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You are here: Home / Library / RBINS Staff Publications 2019 / Unexpected fish diversity gradients in the Amazon basin

Thierry Oberdorff, Murilo Dias, Céline Jézéquel, James Albert, Caroline Arantes, Rémy Bigorne, Fernando Carvajal-Valleros, Aaike De Wever, R.G. Frederico, Max Hidalgo, Bernard Hugueny, Fabien Leprieur, Mabel Maldonado, Javier Maldonado-Ocampo, Koen Martens, Hernan Ortega, Jaime Sarmiento, Pablo Tedesco, Gislene Torrente-Vilara, Kirk Winemiller, and Jansen Zuanon (2019)

Unexpected fish diversity gradients in the Amazon basin

Science advances.

Using the most comprehensive fish occurrence database, we evaluated the importance of ecological and historical drivers in diversity patterns of subdrainage basins across the Amazon system. Linear models reveal the influence of climatic conditions, habitat size and sub-basin isolation on species diversity. Unexpectedly, the species richness model also highlighted a negative upriver-downriver gradient, contrary to predictions of increasing richness at more downriver locations along fluvial gradients. This reverse gradient may be linked to the history of the Amazon drainage network, which, after isolation as western and eastern basins throughout the Miocene, only began flowing eastward 1–9 million years (Ma) ago. Our results suggest that the main center of fish diversity was located westward, with fish dispersal progressing eastward after the basins were united and the Amazon River assumed its modern course toward the Atlantic. This dispersal process seems not yet achieved, suggesting a recent formation of the current Amazon system.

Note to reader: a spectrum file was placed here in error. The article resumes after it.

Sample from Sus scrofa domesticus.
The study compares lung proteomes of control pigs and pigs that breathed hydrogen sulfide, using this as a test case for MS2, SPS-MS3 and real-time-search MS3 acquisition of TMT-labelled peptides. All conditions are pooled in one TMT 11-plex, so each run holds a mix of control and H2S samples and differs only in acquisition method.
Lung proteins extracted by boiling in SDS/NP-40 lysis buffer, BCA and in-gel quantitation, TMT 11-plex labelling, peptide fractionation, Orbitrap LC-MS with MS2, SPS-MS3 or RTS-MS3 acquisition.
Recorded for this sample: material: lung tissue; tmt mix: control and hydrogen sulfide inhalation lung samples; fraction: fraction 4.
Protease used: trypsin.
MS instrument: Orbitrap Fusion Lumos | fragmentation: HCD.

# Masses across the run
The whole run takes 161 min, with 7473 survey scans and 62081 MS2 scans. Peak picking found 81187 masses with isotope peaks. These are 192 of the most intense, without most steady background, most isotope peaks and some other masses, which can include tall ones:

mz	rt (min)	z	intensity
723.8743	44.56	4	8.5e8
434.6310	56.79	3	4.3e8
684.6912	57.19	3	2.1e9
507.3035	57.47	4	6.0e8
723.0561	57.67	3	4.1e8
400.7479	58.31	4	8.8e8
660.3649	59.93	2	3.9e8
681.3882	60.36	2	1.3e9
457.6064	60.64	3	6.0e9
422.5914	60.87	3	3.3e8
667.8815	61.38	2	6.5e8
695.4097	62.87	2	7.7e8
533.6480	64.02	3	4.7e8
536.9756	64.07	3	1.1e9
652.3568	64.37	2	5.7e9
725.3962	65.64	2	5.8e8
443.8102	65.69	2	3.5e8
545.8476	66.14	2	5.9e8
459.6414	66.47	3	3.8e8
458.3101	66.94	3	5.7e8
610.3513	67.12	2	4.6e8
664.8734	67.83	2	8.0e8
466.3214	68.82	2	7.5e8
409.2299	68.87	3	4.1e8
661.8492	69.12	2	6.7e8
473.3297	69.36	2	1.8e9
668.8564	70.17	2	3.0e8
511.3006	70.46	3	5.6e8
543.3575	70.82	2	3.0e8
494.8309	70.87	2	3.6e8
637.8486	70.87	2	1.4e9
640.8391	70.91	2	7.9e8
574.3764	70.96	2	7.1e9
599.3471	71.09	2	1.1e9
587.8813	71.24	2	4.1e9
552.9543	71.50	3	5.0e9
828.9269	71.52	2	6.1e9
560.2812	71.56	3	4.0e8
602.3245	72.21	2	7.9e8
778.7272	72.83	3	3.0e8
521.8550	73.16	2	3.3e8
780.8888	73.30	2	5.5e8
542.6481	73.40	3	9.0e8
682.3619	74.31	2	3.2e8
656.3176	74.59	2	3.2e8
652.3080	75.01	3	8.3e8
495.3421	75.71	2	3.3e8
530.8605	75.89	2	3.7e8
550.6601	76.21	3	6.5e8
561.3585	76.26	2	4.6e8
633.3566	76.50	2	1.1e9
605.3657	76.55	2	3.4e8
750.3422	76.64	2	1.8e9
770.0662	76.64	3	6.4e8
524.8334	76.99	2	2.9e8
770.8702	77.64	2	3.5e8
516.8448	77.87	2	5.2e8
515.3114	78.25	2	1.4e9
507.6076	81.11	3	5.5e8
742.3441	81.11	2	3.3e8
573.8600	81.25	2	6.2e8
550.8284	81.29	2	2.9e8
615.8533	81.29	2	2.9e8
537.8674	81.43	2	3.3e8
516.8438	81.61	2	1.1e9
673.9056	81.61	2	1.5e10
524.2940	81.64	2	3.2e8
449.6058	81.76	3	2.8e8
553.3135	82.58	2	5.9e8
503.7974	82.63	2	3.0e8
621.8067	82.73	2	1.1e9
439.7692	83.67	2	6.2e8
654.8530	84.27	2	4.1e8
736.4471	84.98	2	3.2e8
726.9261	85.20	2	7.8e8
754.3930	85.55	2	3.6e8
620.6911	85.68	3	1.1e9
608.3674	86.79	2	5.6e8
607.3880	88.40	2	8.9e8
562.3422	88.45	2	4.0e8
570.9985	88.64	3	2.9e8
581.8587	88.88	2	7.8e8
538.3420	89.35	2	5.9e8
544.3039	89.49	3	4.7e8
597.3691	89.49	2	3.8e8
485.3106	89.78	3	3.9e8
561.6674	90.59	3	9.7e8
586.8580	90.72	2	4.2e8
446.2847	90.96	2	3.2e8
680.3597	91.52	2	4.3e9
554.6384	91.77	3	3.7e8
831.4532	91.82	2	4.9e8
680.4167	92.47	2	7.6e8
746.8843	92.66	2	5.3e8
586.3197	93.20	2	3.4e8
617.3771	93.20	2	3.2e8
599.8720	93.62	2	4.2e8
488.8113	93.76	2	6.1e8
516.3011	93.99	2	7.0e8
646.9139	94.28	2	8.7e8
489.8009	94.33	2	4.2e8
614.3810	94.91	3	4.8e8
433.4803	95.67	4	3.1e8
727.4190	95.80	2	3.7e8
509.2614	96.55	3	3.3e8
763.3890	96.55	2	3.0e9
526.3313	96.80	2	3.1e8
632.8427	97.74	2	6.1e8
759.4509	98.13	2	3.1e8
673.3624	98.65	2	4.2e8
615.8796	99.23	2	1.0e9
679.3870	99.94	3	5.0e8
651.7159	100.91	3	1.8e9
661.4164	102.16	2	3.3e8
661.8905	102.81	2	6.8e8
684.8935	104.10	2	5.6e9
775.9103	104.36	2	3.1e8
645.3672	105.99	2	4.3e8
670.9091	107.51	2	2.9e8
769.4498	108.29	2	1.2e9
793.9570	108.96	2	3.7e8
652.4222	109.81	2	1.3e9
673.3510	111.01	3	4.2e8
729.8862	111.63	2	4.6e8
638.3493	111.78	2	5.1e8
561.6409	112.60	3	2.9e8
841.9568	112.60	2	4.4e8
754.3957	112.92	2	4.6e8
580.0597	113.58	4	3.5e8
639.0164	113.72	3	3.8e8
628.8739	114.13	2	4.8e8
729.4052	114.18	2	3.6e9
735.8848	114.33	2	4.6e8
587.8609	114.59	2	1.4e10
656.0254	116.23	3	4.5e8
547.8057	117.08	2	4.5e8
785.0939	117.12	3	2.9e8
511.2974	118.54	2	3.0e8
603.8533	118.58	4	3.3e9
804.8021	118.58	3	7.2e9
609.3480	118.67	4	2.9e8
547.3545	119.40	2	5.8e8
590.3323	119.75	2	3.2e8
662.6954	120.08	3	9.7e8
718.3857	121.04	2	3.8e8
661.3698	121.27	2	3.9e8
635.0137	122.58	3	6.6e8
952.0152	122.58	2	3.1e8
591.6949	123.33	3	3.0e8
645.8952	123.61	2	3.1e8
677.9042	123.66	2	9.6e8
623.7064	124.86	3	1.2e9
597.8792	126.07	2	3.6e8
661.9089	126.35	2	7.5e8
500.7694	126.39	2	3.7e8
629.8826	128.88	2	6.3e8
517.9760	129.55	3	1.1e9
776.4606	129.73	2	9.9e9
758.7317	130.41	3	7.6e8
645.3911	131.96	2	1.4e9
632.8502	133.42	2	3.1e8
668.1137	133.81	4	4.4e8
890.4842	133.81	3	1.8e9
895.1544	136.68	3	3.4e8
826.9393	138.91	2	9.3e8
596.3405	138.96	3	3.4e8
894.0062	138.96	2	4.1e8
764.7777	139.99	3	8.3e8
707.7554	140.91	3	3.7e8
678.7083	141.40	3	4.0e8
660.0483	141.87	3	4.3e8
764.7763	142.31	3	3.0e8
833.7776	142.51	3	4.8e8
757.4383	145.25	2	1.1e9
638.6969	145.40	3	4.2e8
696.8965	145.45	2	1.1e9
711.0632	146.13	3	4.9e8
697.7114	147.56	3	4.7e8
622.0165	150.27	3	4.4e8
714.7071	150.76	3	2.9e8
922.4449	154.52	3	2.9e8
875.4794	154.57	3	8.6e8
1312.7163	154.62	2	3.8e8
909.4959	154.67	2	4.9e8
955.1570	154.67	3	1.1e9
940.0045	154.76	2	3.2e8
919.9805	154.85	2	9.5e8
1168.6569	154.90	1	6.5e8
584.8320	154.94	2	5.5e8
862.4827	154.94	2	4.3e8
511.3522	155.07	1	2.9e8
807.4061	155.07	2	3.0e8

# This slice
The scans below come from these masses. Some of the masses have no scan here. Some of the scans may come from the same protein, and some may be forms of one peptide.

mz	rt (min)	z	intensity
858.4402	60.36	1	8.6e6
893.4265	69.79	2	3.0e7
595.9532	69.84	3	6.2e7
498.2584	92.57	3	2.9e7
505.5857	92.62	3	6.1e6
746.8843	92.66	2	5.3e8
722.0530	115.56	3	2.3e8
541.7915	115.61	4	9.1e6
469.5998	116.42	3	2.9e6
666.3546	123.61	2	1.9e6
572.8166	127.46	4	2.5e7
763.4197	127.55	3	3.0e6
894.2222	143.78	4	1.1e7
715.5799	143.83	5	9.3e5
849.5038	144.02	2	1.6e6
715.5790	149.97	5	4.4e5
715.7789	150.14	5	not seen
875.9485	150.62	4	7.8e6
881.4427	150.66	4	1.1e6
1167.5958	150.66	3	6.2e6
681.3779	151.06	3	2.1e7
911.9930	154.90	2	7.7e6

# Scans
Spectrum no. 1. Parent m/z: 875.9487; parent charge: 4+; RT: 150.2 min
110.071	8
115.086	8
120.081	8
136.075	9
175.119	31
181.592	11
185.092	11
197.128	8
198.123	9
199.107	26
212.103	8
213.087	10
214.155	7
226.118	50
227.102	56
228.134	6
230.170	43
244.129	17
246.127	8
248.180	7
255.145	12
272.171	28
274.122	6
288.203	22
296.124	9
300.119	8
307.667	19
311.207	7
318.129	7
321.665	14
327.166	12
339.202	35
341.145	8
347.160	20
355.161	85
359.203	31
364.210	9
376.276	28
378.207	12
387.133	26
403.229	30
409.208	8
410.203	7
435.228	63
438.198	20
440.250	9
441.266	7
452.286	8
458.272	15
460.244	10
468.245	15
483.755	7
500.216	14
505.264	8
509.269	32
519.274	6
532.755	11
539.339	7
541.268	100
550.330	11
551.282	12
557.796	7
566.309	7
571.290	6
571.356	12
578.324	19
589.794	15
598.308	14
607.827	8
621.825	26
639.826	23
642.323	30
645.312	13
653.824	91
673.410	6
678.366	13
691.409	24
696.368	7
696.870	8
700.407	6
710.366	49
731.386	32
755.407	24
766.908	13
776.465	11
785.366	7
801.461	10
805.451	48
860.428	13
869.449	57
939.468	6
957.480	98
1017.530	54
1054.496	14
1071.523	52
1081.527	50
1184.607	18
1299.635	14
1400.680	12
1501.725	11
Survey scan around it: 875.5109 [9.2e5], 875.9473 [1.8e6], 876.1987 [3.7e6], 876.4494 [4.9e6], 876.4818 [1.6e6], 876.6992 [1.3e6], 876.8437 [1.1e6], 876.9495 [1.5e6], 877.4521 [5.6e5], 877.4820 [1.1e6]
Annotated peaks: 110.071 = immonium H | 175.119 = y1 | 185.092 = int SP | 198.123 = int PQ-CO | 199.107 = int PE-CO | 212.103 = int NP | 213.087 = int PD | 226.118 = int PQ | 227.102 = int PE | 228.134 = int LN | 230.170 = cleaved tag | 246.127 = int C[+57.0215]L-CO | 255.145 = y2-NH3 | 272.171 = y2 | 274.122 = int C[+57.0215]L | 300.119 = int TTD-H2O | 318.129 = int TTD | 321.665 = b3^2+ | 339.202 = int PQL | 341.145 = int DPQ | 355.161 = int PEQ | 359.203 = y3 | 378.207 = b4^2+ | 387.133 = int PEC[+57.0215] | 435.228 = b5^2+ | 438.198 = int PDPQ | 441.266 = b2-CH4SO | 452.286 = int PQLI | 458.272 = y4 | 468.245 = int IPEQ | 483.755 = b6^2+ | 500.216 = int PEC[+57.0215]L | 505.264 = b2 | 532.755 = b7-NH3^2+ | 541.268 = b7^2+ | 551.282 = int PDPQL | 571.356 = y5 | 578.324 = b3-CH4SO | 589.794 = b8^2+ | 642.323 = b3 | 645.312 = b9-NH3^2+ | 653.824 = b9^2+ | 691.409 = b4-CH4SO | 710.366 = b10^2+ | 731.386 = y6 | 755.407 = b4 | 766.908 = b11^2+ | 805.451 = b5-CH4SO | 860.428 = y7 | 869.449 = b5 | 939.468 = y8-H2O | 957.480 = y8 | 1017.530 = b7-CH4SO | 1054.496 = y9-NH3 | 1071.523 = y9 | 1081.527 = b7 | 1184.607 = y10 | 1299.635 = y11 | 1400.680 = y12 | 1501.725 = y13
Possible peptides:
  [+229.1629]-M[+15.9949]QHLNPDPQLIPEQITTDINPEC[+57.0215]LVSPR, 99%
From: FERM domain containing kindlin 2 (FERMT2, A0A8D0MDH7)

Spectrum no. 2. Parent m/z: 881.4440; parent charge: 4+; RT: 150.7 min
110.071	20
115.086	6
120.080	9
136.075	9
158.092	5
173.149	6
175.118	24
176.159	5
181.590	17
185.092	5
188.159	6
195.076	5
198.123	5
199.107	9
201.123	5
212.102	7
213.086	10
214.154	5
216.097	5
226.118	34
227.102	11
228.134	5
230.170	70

International Redaction Board, Impact Factor, Open Access